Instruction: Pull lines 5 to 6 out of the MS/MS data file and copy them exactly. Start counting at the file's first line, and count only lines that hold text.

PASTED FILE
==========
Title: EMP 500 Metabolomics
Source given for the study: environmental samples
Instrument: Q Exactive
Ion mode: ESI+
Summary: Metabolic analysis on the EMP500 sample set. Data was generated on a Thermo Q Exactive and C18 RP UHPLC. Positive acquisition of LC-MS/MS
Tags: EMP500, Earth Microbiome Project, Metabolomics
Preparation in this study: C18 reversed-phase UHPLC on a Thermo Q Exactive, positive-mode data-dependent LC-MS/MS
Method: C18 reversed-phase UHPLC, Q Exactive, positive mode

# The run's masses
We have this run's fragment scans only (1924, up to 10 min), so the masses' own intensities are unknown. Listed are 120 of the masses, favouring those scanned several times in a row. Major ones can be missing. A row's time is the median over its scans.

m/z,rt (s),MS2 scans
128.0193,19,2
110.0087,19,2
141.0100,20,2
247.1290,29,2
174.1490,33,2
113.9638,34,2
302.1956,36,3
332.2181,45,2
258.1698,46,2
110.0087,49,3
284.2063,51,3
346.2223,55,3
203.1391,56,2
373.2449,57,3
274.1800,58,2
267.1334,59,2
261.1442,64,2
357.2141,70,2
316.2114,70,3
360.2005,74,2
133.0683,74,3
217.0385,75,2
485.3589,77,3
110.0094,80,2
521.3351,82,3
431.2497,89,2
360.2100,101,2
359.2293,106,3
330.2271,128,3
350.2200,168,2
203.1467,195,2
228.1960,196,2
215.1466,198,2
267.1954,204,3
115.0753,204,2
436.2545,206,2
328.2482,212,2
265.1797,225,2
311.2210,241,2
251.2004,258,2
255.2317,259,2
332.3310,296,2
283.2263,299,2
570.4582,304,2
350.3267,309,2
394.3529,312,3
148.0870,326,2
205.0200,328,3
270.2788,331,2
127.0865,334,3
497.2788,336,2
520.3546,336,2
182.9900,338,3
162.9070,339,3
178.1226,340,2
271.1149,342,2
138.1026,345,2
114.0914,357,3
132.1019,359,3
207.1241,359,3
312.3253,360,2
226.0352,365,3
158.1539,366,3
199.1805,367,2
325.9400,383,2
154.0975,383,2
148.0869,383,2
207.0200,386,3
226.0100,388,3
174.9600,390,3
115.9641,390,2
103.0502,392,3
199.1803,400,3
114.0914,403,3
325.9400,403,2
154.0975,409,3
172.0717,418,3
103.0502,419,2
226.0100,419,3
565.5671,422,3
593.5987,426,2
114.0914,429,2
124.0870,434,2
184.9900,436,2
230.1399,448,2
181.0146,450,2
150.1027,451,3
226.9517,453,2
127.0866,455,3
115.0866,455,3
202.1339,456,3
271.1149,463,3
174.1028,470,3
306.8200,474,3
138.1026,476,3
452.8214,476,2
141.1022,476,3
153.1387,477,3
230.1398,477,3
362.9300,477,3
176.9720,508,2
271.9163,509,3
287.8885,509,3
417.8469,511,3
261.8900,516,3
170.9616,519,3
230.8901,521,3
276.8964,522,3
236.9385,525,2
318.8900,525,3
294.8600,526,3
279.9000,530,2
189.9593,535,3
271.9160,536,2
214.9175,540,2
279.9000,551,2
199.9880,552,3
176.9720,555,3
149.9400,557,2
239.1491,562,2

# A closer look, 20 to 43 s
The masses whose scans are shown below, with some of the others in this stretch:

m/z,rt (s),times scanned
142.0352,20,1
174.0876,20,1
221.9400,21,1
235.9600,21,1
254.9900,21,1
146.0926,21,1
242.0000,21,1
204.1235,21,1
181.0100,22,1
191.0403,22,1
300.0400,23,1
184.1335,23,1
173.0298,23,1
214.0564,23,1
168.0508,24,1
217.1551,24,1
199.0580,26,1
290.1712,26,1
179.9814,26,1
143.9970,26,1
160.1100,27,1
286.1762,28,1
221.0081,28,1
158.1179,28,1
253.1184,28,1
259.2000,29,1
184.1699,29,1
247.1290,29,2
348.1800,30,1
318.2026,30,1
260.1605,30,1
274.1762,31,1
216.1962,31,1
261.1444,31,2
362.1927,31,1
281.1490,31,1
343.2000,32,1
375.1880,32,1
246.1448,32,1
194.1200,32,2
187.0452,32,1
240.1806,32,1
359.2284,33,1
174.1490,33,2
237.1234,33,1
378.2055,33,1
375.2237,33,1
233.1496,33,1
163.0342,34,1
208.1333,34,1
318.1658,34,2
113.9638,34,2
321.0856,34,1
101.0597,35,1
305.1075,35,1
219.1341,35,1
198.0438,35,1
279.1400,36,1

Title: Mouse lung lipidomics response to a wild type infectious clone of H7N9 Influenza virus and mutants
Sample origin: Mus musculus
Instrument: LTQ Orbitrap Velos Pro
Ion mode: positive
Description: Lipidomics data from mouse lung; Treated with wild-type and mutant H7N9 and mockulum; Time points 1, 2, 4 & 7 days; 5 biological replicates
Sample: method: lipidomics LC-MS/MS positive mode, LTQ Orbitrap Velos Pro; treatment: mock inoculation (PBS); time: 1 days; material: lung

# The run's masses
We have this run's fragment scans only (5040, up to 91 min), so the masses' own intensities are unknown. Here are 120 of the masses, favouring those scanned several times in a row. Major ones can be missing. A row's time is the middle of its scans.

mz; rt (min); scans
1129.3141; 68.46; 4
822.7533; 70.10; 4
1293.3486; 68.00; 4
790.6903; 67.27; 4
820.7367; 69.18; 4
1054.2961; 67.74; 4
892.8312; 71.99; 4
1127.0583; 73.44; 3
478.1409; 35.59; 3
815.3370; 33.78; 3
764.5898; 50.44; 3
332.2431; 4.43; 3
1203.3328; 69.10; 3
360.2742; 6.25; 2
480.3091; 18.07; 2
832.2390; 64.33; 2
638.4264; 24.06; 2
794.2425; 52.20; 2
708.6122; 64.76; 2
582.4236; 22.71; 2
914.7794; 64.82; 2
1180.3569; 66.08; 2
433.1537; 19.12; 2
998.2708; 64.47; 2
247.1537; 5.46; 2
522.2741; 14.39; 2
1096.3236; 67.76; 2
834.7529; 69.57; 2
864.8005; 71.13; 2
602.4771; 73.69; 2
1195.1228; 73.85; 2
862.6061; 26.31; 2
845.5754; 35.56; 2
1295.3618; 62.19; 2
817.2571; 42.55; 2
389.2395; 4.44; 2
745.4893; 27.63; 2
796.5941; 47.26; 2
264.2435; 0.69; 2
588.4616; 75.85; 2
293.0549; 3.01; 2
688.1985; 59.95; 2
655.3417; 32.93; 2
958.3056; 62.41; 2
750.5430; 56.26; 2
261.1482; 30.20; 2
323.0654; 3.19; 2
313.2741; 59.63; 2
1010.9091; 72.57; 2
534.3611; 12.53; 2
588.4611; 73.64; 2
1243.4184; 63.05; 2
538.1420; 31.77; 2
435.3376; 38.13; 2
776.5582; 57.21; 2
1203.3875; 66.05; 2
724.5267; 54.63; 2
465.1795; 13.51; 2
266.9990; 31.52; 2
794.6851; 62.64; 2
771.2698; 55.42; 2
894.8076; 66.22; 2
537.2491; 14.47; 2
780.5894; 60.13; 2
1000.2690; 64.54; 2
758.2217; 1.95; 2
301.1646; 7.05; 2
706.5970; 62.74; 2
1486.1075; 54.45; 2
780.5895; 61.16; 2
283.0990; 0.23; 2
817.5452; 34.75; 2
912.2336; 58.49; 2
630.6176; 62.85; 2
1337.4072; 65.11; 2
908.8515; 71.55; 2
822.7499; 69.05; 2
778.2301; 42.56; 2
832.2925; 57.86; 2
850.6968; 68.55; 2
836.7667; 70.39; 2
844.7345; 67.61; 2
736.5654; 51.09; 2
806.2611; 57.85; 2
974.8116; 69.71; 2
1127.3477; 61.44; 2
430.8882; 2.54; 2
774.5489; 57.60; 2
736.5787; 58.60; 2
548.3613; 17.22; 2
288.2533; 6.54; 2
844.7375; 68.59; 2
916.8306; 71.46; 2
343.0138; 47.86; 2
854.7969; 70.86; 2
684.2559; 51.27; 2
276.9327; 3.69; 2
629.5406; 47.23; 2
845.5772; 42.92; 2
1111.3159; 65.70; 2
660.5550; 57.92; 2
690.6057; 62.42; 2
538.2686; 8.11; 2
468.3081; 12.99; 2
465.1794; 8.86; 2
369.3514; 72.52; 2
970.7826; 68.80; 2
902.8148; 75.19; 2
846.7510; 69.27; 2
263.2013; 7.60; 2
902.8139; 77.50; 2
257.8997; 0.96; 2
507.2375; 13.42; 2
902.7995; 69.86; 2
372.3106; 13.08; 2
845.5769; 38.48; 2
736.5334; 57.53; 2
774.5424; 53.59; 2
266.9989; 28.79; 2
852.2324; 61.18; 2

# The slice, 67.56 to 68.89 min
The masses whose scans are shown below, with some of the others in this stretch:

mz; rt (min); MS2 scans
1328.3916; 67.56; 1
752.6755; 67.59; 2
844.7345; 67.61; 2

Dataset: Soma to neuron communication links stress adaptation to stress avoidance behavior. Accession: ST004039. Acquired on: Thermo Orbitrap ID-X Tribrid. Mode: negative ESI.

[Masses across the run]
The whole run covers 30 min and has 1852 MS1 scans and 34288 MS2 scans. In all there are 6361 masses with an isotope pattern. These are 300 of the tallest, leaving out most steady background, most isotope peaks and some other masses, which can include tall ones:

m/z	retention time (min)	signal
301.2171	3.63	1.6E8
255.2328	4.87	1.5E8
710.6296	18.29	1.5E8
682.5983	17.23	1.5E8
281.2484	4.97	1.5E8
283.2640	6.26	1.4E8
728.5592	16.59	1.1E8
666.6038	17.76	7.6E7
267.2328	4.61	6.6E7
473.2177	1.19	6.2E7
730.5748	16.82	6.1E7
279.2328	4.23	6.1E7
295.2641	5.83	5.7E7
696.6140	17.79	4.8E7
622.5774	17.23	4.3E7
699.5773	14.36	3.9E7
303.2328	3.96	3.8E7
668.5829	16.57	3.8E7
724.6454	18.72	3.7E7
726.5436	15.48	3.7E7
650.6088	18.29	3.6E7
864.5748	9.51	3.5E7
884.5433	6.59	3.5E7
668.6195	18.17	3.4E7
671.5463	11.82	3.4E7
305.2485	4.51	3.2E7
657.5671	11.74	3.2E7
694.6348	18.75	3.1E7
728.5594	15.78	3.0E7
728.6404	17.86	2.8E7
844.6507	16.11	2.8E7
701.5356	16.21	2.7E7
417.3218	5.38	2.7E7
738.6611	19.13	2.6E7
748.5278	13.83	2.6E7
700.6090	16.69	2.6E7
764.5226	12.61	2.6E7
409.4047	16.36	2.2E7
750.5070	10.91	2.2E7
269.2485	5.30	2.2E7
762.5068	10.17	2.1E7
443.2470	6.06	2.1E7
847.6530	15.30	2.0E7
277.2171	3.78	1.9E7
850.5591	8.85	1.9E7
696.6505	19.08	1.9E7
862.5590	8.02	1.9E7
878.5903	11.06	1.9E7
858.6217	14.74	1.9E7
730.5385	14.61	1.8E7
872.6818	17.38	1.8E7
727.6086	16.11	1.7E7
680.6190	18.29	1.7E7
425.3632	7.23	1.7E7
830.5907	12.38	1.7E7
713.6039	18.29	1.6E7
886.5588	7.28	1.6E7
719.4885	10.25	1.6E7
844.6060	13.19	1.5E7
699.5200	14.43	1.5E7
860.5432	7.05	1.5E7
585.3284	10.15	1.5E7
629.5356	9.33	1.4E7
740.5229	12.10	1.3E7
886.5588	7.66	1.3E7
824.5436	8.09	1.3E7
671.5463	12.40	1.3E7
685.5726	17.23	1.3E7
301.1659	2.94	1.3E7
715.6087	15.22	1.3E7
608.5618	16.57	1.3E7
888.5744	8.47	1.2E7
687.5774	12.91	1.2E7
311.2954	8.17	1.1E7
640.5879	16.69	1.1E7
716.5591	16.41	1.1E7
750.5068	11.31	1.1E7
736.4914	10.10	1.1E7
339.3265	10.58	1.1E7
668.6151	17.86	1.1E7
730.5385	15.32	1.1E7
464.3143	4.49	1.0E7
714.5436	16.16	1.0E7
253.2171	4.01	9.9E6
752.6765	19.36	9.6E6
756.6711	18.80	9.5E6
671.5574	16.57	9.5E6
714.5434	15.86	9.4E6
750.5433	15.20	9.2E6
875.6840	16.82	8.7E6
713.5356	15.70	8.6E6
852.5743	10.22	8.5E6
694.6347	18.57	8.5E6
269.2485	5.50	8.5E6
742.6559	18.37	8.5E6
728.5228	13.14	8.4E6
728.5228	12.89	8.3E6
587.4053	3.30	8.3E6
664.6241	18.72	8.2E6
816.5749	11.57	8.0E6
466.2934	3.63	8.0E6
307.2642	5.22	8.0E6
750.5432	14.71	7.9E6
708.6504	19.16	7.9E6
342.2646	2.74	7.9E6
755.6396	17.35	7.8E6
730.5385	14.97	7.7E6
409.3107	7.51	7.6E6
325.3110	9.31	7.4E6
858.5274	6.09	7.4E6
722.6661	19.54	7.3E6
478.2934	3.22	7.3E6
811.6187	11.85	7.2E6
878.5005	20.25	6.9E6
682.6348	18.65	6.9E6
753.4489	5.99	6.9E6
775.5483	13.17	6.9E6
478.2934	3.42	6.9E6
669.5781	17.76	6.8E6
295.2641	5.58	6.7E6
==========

Summary: Metabolic analysis on the EMP500 sample set. Data was generated on a Thermo Q Exactive and C18 RP UHPLC. Positive acquisition of LC-MS/MS
Tags: EMP500, Earth Microbiome Project, Metabolomics